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  February 20, 2001

Undergrads Embark on Research
Odyssey through New Mini-Course

It's 4 p.m. and the afternoon sunlight streams through the windows of Honors House. In the lounge, five students are nestled comfortably on tufted sofas with pens in hand. They're not quite sure what to expect. It's time for 2001: A Research Odyssey.

Today students will get a taste of what research is all about. It's the first day of a new minicourse sponsored by the Honors Program, that focuses on undergraduate research. Students meet for six 90-minute sessions and participate in an open discussion forum on opportunities for and issues associated with undergraduate research. The course is open to both honors and non-honors students.

"This is not a course just for science majors," says instructor Robert Vieth, who is a scholar-in-residence at South Campus. "We'll be discussing issues concerning research across all disciplines.

Nicole Nejako is taking the course to "broaden my horizons. It will help when it's time to write my thesis," says the sophomore majoring in actuarial science. The minicourse also fulfills the requirement for sophomore honors certification.

Matt Slajda, a sophomore majoring in sociology, says the course will give him "a jump start on how to do research, so it's not so overwhelming."

Vieth says discussions will include how to choose a research topic and an advisor, how to get started, how to finish, information resources, financial resources, how and where to present findings, and how to deal with difficult advisors and peers. It will also deal with "the phases of the moon and how barometric pressure may affect your results," he adds. "While this is a serious topic, I also intend to have fun." The course is offered in two concurrent sessions and is limited to 12 students per session.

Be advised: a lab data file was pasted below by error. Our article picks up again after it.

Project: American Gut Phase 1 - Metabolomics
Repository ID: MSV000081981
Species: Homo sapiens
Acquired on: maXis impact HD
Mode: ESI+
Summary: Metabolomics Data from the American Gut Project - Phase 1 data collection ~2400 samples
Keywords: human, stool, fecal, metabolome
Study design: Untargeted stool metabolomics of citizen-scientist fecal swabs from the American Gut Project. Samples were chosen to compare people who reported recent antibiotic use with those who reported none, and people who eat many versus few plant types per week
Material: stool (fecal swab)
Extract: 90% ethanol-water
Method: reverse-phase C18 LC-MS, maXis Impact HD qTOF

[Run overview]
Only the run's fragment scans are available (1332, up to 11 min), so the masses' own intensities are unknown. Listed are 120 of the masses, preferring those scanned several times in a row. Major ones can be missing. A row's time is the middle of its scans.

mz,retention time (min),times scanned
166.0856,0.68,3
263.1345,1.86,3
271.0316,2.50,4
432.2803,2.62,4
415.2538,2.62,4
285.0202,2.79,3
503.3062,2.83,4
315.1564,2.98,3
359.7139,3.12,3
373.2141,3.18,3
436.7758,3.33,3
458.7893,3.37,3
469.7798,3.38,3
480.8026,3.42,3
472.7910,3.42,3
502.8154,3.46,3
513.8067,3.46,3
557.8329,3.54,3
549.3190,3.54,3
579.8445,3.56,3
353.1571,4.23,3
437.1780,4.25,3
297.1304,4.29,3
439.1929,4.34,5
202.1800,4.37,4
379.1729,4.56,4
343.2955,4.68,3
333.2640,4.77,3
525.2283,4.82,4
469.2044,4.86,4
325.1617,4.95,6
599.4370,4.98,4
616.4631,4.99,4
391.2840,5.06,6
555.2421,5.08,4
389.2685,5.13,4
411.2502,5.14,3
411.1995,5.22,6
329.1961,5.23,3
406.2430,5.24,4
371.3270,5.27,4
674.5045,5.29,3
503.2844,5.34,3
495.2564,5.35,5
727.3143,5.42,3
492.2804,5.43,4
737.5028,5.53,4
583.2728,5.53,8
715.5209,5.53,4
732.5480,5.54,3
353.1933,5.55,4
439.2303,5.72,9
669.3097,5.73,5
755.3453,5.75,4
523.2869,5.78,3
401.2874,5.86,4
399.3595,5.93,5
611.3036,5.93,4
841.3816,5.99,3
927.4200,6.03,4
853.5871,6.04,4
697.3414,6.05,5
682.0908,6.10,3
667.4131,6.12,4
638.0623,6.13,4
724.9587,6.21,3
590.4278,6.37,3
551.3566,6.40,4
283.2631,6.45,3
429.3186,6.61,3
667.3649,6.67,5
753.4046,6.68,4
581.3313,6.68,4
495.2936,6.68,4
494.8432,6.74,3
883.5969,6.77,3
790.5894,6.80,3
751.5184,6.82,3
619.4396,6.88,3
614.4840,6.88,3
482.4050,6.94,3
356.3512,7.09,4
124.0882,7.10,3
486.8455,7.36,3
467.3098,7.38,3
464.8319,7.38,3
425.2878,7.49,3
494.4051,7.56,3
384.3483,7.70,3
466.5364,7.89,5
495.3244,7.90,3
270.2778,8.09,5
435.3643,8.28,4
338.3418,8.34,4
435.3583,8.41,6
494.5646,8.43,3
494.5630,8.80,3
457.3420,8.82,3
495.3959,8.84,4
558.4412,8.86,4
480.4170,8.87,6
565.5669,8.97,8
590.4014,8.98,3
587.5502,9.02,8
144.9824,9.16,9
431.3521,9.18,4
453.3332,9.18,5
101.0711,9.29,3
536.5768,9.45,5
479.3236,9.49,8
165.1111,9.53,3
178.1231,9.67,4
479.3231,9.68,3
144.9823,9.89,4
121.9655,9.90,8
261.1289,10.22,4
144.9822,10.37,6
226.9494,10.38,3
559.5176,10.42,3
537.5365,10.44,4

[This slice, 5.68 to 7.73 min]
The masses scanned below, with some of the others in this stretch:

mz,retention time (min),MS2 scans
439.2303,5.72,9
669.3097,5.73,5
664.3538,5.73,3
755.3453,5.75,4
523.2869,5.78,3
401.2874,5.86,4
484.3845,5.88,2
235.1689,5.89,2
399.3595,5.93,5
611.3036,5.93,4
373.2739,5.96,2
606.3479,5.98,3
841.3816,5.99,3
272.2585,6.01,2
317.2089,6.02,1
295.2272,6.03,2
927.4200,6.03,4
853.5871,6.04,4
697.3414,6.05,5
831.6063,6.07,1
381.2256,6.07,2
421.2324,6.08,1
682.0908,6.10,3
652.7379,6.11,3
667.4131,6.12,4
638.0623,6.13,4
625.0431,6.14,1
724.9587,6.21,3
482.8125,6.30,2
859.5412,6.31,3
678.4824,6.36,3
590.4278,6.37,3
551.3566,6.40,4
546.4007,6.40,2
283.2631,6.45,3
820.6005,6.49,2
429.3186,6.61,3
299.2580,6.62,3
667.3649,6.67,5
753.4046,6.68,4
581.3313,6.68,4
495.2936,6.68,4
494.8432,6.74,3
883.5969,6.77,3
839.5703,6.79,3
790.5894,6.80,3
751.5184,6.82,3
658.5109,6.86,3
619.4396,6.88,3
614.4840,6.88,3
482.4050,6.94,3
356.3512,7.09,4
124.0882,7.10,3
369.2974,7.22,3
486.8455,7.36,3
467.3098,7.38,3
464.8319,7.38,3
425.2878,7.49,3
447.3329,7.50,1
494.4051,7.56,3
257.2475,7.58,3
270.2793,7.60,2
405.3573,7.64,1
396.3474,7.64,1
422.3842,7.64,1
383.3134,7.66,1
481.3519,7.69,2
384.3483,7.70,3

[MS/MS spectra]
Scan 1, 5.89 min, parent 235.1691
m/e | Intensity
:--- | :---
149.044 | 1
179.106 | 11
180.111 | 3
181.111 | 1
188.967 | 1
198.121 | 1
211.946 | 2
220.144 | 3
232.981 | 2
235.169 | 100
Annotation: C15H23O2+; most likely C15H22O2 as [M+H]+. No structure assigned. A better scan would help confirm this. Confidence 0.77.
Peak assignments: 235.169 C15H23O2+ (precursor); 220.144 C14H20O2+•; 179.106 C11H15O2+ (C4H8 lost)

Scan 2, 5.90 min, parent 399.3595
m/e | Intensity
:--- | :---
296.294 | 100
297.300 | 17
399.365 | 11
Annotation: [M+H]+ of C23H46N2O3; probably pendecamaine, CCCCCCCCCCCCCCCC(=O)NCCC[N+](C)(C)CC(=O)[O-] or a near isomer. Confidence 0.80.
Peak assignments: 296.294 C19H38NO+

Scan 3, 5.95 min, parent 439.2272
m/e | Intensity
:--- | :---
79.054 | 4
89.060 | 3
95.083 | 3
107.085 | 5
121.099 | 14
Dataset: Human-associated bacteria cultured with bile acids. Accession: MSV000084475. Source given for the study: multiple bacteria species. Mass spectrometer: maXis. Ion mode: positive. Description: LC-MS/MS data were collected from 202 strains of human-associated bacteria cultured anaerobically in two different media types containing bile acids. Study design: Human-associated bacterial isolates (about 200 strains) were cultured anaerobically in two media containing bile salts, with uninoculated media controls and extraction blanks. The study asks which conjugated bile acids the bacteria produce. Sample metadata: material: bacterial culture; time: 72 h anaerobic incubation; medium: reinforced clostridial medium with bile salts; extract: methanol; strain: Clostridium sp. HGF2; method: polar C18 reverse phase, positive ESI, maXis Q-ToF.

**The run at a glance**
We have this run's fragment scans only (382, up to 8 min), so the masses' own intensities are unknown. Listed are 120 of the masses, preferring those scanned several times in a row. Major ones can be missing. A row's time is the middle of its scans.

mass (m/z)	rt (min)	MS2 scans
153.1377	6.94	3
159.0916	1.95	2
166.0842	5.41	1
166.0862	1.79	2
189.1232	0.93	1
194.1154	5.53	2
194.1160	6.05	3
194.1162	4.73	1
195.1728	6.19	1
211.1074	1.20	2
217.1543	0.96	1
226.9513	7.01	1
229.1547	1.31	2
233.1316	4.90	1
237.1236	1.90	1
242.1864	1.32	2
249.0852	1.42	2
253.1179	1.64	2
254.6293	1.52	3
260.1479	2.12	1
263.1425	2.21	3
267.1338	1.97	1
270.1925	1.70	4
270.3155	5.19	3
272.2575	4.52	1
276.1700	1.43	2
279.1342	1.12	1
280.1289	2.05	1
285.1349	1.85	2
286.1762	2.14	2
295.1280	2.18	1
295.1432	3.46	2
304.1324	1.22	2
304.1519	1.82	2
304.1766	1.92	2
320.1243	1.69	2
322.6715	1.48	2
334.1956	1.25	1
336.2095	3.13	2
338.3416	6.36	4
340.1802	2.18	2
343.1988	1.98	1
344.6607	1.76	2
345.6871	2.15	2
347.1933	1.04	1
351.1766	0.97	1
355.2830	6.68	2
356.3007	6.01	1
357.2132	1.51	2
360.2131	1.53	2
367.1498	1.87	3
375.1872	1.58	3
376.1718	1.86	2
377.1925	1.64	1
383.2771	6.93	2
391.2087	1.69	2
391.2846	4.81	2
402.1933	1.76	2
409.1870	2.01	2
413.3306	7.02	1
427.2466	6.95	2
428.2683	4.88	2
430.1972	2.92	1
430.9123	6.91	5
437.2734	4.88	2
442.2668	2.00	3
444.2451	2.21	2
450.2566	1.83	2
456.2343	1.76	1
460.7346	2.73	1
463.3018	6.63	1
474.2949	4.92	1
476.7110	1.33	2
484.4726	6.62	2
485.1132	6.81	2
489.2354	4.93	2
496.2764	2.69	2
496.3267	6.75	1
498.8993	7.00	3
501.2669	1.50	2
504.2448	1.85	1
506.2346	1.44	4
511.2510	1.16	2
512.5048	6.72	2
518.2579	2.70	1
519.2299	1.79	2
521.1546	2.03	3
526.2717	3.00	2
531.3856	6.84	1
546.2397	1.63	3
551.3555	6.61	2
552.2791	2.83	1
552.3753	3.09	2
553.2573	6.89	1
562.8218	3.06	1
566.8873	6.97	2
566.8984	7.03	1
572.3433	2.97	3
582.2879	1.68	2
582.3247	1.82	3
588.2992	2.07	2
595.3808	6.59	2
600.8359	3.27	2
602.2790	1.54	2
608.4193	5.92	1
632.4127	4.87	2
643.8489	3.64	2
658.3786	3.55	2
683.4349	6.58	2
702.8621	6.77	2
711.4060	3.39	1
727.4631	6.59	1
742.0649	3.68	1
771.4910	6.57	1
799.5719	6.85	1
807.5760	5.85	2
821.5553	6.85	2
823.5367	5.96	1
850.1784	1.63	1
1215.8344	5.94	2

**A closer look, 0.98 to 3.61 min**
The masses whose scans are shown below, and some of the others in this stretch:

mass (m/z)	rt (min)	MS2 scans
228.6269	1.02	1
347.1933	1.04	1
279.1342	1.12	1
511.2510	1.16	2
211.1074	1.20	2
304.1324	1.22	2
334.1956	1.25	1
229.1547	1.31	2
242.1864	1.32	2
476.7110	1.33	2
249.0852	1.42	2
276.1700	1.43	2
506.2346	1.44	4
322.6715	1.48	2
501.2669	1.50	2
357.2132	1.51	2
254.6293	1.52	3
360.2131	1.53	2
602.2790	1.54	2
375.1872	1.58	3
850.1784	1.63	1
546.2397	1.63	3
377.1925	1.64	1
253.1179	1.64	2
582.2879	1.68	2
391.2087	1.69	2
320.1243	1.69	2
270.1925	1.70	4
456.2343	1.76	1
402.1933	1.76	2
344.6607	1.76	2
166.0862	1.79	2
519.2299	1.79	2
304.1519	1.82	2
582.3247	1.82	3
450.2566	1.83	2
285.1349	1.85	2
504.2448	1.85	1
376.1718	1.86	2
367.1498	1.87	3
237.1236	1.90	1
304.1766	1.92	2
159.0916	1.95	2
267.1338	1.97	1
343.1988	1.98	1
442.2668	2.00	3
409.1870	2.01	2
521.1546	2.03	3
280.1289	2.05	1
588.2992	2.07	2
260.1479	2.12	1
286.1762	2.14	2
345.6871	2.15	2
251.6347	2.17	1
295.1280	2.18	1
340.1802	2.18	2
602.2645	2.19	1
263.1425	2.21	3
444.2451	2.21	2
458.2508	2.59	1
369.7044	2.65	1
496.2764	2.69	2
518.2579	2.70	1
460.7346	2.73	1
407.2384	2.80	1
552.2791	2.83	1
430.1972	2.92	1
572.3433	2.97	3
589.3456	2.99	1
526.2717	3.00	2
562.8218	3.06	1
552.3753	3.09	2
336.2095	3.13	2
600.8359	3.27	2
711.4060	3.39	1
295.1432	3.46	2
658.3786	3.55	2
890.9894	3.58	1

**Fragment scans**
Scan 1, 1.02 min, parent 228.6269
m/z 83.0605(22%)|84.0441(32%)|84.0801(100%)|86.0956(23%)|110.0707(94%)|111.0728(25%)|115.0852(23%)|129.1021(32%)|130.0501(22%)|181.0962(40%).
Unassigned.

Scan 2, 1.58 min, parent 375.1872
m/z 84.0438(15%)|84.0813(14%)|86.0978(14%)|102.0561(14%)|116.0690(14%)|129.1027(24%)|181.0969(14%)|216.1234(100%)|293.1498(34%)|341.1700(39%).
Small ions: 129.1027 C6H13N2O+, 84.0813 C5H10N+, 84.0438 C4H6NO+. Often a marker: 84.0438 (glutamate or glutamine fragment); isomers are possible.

Vieth has spent 22 years at UConn doing research. He currently has a joint appointment in biotechnology and chemical engineering - "a weird hybrid," he says - where he runs the fermentation and bioprocessing facility in the Biotechnology Center. He also spent 10 years on the research staff of the microbiology department at the UConn Health Center.

Vieth told his students that although he has had opportunities to advance in other fields, including catering, carpentry and sales, doing research is what he loves and does best: "I see the application to the real world and I have a strong commitment to it."

Vieth says conducting research opens the door for learning in many areas. "Research can be a valuable tool," he says. "It teaches people how to think, be creative, work in teams and talk in front of groups. I used to be incredibly shy but because I have been forced to get up in front of people, I've gotten over it."

He stresses the importance of oral and written communication in research. "You need to learn how to write, how to communicate clearly," Vieth says. "Try keeping a journal. It's amazing how putting thoughts on paper can clarify things."

The course will include speakers on different topics: Nick Bellantoni, state archeologist, David Moss, an assistant professor of curriculum and instruction; Thomas Bruhn, curator of the William Benton Museum of Art; Marcelle Dufresne, an associate professor of journalism; Pat McGlamery, university librarian, on how research is conducted in different disciplines; Carolyn Mills, university librarian, on how to use library resources to conduct research; and Kim Chambers, manager of the Instructional Resource Center, on using PowerPoint to communicate research.

Sherry Fisher